'New' Shakespeare Play Seeks Out Those Who Don't Like The Bard
By Stefanie Sears
Don't care for Shakespeare? An updated production of a rarely-seen play could change your point of view.

After a thirty-year hiatus, The Shakespeare Theatre of New Jersey is presenting Timon of Athens, a show that promises to not be your traditional Shakespeare production by working in the combined theatrical styles of vaudeville, Grand Guignol, and Brecht to help tell the story. Read more.


Corruption, Greed, Evil Bankers, Swindlers, Underwater Mortgages, Unpaid Debts and a Devastating Recession: Does This Sound Familiar?
By Bruce Chadwick
History News Network
In the opening scene of Timon Athens, set in the late nineteenth century, a wildly-dressed prostitute with flaming red hair piled high on top of her head, at a carnival with a dazzling string of bring lights over her, curtsies towards the audience.  “Athens: greed and corruption,” she wails and the play begins. Read more.


Misanthropy in Madison
By Andrew Silow-Carroll
There is a midrash in the Talmud (Gittin 56a) about two men, Kamtza and Bar-Kamtza, whose similar names set in motion a series of epically tragic events. A friend of Kamtza’s accidentally invites Bar-Kamtza to a feast. It turns out Bar-Kamtza is an enemy of the host, who throws him out. Humiliated, Bar-Kamtza vows revenge on his host and the rabbis who refuse to intervene. He informs on his fellow Jews to the Romans, who destroy the Temple in Jerusalem and exile the Jews. Read more.



'Timon of Athens' preview: A rare revival for one of Shakespeare's least-known plays
By Bruce Chadwick
The History News Network
For Greg Jackson, it’s all in the Timon. “After 13 seasons here at the Shakespeare Theatre,” he says, “I’m finally getting the chance to play a title character: Timon of Athens.”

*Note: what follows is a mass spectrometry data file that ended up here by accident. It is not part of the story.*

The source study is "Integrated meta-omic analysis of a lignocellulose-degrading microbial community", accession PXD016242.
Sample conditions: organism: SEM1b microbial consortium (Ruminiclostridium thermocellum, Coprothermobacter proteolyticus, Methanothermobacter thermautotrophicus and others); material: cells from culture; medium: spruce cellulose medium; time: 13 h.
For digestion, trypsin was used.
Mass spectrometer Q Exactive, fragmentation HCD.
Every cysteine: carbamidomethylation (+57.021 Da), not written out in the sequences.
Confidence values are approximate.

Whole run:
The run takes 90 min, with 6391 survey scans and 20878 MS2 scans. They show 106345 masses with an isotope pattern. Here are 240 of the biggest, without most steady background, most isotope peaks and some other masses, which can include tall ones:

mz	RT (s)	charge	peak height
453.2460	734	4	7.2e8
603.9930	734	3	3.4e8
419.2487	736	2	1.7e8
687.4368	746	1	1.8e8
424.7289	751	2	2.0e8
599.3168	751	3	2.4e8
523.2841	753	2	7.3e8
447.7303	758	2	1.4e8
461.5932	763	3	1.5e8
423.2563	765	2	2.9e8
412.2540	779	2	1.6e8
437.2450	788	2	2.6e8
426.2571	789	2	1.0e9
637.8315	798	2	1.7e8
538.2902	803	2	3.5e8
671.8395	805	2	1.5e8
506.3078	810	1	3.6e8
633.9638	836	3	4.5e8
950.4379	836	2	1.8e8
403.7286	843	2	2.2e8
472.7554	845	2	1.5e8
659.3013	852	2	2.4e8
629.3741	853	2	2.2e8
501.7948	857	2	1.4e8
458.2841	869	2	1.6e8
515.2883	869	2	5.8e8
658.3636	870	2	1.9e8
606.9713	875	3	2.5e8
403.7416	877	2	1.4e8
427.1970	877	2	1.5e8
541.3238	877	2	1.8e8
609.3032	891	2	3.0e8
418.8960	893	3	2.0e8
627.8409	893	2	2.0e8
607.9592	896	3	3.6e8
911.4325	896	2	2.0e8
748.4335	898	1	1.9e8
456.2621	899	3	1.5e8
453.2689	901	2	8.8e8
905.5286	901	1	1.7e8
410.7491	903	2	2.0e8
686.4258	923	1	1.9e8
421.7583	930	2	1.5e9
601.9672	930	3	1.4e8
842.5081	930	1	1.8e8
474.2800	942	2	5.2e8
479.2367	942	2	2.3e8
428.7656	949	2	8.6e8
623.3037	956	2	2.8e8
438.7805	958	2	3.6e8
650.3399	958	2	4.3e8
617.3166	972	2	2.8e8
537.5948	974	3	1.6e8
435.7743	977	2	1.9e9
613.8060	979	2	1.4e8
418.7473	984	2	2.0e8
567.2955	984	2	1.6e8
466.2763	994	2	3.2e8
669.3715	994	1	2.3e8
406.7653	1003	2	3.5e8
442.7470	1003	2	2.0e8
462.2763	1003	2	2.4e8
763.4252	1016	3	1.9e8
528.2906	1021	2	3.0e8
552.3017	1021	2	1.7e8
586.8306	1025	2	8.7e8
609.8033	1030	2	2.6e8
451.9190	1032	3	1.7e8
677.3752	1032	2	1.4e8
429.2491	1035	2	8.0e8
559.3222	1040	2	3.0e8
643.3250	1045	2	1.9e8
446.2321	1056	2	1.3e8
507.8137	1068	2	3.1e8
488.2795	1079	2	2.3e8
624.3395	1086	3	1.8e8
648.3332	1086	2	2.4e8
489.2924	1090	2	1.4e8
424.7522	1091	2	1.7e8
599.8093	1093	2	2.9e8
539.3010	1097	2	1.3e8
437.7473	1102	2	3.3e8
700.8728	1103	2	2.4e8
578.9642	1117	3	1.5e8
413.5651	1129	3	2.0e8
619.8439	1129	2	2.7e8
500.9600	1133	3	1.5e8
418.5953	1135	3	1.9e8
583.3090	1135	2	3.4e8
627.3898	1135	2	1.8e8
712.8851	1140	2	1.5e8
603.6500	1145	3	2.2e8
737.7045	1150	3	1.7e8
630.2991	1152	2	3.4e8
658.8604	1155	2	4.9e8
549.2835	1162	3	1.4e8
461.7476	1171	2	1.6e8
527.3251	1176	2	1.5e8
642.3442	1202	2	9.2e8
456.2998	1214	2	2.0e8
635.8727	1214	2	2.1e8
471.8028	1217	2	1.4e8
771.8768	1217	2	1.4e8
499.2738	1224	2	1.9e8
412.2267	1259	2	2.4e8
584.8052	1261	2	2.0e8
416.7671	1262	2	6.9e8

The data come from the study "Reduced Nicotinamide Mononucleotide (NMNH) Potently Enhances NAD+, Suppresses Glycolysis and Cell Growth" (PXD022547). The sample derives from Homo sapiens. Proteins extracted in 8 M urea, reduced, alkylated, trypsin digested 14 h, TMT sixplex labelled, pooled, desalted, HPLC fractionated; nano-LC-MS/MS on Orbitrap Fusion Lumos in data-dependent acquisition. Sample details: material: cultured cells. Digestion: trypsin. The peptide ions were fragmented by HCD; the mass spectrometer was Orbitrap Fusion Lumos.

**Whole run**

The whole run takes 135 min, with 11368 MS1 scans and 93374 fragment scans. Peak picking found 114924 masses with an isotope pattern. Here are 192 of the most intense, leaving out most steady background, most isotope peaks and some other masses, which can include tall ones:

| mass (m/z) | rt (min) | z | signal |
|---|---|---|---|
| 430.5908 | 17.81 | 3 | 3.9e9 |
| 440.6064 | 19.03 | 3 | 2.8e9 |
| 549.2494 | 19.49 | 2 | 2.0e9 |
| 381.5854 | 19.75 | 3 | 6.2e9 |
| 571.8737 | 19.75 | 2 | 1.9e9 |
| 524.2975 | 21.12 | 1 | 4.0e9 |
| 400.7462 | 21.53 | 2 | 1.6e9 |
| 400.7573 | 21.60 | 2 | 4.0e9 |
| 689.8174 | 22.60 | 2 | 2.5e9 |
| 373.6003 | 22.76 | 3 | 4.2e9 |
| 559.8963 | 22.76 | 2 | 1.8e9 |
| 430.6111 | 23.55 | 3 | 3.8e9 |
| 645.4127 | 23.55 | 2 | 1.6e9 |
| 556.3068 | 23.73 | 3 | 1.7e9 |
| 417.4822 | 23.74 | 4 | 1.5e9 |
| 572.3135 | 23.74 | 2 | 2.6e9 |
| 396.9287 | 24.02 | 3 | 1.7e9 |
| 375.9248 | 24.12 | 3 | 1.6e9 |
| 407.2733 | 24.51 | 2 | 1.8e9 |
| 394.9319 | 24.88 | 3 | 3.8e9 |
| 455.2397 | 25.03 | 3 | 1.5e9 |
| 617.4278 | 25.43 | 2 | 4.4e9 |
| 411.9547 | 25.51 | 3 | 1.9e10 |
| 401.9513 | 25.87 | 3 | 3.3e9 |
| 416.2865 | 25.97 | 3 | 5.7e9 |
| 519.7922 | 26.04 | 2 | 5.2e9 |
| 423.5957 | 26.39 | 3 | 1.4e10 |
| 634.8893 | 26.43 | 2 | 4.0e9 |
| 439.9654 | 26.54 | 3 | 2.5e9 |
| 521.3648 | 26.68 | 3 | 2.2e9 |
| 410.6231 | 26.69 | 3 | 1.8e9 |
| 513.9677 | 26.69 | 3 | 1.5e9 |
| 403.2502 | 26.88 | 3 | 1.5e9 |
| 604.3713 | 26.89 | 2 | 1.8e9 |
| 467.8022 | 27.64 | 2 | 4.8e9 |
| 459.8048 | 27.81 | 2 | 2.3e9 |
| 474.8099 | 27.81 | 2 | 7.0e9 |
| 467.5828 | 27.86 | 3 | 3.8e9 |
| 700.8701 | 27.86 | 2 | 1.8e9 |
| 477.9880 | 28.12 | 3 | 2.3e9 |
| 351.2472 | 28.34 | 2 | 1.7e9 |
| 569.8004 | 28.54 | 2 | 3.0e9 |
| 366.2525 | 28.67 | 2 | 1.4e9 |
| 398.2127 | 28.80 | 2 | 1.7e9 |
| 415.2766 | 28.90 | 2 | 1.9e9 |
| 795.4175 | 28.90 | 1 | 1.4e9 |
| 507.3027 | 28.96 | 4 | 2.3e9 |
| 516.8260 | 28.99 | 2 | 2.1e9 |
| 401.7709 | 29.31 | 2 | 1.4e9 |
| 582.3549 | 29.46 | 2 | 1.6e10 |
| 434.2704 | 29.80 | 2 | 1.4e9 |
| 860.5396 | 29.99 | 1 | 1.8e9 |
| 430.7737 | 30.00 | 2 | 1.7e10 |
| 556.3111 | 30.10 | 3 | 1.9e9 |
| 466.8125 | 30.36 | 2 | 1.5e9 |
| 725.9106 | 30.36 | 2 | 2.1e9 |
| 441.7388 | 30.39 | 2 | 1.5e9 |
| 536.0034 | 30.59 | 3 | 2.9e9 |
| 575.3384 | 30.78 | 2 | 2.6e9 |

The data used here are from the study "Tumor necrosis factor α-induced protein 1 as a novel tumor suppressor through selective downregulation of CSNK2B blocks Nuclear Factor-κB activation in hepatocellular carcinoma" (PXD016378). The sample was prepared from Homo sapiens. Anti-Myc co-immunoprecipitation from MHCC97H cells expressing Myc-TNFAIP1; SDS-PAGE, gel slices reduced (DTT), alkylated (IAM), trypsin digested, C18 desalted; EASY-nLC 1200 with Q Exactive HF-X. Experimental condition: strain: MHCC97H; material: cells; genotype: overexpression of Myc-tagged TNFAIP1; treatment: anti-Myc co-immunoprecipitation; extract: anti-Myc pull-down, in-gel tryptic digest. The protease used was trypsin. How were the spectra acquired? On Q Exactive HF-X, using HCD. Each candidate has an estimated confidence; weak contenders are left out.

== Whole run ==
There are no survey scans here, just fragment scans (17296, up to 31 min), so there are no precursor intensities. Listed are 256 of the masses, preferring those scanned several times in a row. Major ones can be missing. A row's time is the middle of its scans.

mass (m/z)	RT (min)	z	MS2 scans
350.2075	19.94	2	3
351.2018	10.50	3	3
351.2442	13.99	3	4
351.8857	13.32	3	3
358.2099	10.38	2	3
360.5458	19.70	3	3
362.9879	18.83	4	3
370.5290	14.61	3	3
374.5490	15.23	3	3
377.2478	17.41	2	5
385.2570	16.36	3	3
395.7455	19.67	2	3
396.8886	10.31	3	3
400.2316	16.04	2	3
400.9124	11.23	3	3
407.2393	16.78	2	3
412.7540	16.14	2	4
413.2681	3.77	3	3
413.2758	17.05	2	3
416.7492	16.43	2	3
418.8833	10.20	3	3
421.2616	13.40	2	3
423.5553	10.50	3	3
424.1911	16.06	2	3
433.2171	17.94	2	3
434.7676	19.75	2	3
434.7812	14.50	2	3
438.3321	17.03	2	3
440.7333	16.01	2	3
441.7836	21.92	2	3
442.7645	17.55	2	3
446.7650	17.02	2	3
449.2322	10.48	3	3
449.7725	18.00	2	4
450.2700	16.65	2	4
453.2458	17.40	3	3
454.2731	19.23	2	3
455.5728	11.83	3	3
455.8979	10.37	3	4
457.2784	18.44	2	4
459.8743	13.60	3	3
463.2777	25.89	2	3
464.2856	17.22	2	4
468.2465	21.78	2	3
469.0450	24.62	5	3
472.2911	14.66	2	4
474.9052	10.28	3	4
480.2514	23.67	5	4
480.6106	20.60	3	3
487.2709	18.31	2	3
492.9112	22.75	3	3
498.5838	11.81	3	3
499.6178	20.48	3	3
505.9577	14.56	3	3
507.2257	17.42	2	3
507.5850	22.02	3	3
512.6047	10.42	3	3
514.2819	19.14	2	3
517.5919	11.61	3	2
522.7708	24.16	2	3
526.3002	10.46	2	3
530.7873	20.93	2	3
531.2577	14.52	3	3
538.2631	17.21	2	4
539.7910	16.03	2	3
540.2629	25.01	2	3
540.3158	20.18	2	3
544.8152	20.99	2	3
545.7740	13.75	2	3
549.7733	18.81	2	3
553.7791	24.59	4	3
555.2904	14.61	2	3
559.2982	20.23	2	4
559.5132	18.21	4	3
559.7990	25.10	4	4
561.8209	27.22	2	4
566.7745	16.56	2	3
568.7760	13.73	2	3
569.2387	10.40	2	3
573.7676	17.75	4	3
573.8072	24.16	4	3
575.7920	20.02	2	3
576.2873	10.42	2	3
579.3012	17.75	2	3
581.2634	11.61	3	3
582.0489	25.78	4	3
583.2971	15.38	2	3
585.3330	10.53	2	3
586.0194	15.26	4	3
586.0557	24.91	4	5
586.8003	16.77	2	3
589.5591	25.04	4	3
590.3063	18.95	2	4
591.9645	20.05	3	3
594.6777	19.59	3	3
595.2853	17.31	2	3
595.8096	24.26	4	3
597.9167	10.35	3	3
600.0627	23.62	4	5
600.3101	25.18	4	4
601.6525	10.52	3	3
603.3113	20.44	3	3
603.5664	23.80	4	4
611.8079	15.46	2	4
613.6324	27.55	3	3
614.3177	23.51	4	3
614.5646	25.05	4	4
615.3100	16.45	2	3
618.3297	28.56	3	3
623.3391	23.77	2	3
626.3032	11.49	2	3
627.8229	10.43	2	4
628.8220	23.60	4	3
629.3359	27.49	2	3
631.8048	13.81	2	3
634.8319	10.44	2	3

It’s one of Shakespeare’s least-produced plays. In fact, when “Timon” (pronounced TIE-mun) was on Broadway in 1993, some Tony voters joked that it should be eligible for best play; it was, after all, being mounted on Broadway for the first time — a mere 387 years after Shakespeare wrote it. Read more.


Making the Bard relevant and relatable
By Bill Nutt
The Daily Record
Even among Shakespeare aficionados, “Timon of Athens” presents problems.

The play has comic elements, but (spoiler alert!) the title character dies, which normally would characterize it as a tragedy. Many scholars even debate whether Shakespeare was the sole author. It’s arguably one of the least-produced Shakespearean plays. Read more.


Shakespeare Theatre presents 'Timon of Athens' on Madison Main Stage
By Liz Keil
Independent Press
This 90-minute version of Shakespeare’s Timon of Athens is adapted by Brian B. Crowe, to tell the story of Timon, the play's title character, and his psychological transition from childlike innocence to bitter despair.

Greg Jackson plays the tragic protagonist, Timon of Athens. Bruce Cromer plays Apemantus, a cynic who mocks Timon for his gullibility. Read more.


Timon Who? It's Shakespeare You've Probably Never Seen
By Anthony Stoeckert
The Madison Patch
You might know about “Hamlet,” Macbeth” and “Romeo and Juliet,” but if you really want to brush up on your Shakespeare, you have a chance to see one of the Bard’s least-performed plays.

That’s because the Shakespeare Theatre of New Jersey is presenting “Timon of Athens” at the F.M. Kirby Shakespeare Theatre in Madison for a run starting July 6 and continuing through July 24. Read more.